Just over a year ago, I revisited the purchase order I first shared with you in 2015 because I’d divided it into four to cover the four different services I currently provide: translation; revision; editing; and localisation.
I’m now back again with another update.
After talking to colleagues recently about pricing, negotiating and deadlines, I realised I needed to add a couple of lines to my purchase orders.
The first addition is:
|Delivery date and time can only be guaranteed if the purchase order is accepted within 24 hours|
I’ve included this because clients sometimes don’t confirm immediately and then expect you to keep to the same delivery promise. This might not represent a problem if the job is short and/or no other work has arrived on your desk in the meantime. But if a few days have passed and you are no longer available, the quoted deadline will be impossible to meet. It’s best if clients know this upfront. And it might also make them confirm more quickly.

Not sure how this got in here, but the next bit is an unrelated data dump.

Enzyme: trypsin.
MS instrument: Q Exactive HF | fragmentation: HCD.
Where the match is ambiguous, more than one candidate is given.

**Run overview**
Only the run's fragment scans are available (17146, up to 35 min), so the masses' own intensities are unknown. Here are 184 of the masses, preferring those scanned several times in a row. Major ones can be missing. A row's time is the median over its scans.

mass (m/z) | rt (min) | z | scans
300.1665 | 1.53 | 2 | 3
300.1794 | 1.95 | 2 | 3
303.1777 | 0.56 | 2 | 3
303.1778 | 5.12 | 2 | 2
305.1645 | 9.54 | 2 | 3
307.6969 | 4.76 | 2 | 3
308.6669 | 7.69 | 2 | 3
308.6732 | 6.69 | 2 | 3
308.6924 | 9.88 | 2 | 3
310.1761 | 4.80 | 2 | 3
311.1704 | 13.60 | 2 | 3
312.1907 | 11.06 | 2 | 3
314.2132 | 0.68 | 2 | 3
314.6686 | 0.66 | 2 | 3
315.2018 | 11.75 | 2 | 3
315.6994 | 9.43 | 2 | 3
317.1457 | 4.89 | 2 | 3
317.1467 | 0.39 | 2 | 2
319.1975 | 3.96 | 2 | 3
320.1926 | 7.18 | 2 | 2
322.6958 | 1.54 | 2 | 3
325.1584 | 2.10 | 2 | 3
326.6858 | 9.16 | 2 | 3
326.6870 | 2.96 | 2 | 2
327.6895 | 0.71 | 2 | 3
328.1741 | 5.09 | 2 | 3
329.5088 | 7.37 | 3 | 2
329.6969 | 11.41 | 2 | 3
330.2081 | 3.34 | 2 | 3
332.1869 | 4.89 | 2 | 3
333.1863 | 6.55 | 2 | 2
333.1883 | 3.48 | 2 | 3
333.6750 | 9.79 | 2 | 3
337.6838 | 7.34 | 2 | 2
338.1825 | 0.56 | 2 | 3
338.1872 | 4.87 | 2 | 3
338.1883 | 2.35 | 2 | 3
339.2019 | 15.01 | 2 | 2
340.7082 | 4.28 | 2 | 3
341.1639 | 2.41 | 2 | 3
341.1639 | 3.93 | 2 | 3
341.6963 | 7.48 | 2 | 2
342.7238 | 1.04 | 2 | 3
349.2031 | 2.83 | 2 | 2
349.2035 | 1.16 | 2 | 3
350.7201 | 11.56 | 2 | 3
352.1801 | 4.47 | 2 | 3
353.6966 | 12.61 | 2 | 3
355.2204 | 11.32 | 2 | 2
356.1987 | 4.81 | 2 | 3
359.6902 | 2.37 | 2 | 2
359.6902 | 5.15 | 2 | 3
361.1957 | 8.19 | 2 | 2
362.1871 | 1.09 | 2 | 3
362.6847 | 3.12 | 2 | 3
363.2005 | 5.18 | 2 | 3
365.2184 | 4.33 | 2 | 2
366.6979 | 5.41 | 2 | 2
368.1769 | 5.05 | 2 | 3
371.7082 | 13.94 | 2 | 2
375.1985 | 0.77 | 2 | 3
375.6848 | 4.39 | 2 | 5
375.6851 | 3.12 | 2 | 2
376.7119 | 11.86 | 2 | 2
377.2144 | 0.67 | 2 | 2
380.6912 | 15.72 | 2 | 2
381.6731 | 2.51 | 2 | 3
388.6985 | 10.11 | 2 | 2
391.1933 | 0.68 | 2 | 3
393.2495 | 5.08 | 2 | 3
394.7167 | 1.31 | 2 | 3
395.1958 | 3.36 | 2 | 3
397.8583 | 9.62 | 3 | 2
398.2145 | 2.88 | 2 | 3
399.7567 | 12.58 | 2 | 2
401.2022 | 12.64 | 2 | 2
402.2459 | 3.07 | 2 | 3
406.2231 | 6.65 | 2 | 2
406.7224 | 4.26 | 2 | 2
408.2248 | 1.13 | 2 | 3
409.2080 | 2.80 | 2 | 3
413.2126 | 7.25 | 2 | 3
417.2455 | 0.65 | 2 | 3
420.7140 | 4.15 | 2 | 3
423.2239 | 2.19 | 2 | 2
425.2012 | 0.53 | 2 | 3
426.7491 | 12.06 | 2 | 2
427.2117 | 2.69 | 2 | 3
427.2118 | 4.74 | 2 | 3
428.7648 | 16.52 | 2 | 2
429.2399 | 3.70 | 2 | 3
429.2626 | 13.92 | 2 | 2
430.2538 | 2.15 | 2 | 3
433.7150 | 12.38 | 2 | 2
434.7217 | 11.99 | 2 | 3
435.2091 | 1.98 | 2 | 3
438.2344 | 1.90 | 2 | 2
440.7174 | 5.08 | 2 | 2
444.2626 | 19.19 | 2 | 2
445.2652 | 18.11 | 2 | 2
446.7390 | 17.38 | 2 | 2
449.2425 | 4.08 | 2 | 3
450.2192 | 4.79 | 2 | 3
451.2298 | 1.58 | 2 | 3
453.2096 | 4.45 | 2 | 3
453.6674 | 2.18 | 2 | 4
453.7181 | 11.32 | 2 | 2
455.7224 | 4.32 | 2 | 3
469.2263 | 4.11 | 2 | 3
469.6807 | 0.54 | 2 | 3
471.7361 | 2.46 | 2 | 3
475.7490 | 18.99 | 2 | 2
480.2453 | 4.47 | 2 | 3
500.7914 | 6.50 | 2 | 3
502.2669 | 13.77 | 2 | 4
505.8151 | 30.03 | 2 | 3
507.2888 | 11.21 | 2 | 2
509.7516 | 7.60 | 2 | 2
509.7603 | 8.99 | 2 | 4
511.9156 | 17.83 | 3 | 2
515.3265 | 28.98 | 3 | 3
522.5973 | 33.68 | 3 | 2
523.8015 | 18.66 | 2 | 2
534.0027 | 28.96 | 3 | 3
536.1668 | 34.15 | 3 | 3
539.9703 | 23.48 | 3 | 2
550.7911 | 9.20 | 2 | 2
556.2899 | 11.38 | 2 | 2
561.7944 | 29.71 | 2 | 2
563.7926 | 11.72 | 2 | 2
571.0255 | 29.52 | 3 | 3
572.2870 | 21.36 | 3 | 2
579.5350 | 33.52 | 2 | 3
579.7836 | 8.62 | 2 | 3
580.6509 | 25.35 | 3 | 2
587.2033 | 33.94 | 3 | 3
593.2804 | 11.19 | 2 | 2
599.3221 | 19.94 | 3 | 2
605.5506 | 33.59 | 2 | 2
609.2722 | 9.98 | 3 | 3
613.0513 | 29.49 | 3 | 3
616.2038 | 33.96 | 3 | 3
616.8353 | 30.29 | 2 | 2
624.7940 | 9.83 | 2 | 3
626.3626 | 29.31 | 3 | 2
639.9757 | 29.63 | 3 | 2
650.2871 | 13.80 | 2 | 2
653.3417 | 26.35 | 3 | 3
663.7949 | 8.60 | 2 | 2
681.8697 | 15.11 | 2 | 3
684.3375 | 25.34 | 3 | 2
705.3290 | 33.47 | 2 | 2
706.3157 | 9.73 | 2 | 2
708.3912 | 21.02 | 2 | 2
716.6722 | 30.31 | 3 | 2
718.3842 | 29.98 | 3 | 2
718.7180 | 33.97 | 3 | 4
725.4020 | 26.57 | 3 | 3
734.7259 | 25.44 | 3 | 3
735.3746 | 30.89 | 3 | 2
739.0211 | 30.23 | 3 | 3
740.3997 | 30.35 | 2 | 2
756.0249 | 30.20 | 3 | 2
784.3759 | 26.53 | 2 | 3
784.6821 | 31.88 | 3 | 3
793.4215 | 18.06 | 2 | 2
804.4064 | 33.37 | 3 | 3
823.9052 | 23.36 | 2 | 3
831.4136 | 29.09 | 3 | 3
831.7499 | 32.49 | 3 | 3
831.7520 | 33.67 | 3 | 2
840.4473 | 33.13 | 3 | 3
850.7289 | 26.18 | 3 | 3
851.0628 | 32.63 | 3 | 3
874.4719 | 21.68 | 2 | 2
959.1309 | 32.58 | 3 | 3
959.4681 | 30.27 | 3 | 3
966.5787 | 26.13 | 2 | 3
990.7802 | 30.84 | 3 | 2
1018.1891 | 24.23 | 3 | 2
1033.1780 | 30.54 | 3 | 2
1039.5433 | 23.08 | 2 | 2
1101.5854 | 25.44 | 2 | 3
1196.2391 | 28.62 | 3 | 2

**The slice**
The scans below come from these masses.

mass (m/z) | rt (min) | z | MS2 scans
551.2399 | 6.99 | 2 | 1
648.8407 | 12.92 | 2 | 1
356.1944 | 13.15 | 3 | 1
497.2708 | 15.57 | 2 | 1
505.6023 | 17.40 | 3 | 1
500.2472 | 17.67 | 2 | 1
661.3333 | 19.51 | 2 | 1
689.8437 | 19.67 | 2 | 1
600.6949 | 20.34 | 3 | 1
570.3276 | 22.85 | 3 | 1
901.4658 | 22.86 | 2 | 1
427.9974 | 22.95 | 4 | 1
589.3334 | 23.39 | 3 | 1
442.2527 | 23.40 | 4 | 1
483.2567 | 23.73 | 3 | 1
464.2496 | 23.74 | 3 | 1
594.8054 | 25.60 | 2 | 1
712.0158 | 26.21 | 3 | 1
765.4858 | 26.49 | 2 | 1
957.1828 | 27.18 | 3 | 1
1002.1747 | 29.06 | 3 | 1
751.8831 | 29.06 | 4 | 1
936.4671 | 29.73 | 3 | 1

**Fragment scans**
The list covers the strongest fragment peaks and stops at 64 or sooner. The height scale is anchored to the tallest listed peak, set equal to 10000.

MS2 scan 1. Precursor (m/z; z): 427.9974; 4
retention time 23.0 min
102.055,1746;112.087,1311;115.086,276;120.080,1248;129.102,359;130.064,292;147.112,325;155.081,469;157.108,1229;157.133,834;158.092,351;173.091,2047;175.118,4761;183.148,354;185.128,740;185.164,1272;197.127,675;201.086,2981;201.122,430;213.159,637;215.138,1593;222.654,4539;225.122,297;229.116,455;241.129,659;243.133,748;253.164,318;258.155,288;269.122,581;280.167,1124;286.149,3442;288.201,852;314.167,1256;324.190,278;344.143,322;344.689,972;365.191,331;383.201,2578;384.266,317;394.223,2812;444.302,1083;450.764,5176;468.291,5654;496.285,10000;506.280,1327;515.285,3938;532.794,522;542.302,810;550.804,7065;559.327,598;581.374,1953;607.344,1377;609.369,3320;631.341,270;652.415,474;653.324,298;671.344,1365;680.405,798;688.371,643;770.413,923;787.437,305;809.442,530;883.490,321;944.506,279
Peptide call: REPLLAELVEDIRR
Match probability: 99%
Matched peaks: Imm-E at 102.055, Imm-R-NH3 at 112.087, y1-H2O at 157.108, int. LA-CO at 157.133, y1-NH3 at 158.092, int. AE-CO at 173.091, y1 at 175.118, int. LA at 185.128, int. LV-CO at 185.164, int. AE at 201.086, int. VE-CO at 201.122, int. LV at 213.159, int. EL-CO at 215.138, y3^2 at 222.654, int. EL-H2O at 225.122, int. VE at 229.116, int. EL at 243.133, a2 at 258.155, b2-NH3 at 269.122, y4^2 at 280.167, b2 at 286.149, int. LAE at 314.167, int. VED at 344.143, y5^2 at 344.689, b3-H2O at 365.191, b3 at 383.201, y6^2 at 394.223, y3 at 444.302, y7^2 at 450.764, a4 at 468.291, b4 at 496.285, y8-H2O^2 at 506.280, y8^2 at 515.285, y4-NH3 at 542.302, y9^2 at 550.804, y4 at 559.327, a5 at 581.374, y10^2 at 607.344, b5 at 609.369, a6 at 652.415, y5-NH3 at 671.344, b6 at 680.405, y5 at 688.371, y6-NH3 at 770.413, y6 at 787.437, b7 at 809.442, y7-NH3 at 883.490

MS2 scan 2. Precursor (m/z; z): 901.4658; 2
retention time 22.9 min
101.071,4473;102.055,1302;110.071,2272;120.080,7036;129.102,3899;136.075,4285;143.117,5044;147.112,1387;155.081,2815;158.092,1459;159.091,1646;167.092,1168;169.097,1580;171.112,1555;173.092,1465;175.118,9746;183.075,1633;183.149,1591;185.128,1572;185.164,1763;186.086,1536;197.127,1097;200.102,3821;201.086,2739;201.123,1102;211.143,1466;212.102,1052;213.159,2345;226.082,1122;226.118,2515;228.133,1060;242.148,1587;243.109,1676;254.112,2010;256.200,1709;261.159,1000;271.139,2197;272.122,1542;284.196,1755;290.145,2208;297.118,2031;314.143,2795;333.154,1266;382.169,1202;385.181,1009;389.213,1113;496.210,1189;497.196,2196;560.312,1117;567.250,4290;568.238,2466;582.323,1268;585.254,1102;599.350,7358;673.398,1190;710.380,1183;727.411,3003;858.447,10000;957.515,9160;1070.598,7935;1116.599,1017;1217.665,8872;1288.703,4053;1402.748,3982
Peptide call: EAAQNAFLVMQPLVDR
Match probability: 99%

The second addition is:
|Rush fee for urgent service (weekend work/short deadline): 25%|
I don’t often add rush fees because most of the deadlines I’m given are generous enough. And when I work weekends, it’s usually because I’ve taken some time off during the week and need to catch up. But I still should have included this line in my POs before.
Of course, you can charge whatever mark-up you feel is appropriate. It doesn’t have to be 25%.
To round off the update, I’ve changed the order of some of the lines to divide them into more logical sections. I’ve also separated the sections with an empty line that I’ve filled with colour to make everything more readable.
If you’d like to download any of these purchase orders for translation, revision, editing or localisation, head to the Downloadable Files page.
Please don’t forget that if you decide to use the files with your own clients, you can’t link to the ITI (Institute of Translation and Interpreting) terms and conditions unless you’re a member. And you’ll also have to change the privacy notice link to your own (although please feel free to copy any parts of mine you wish).
I always complete as much of the information in the purchase orders as I can from the email exchange with the client so that they don’t have to provide too many details (which may prove off-putting).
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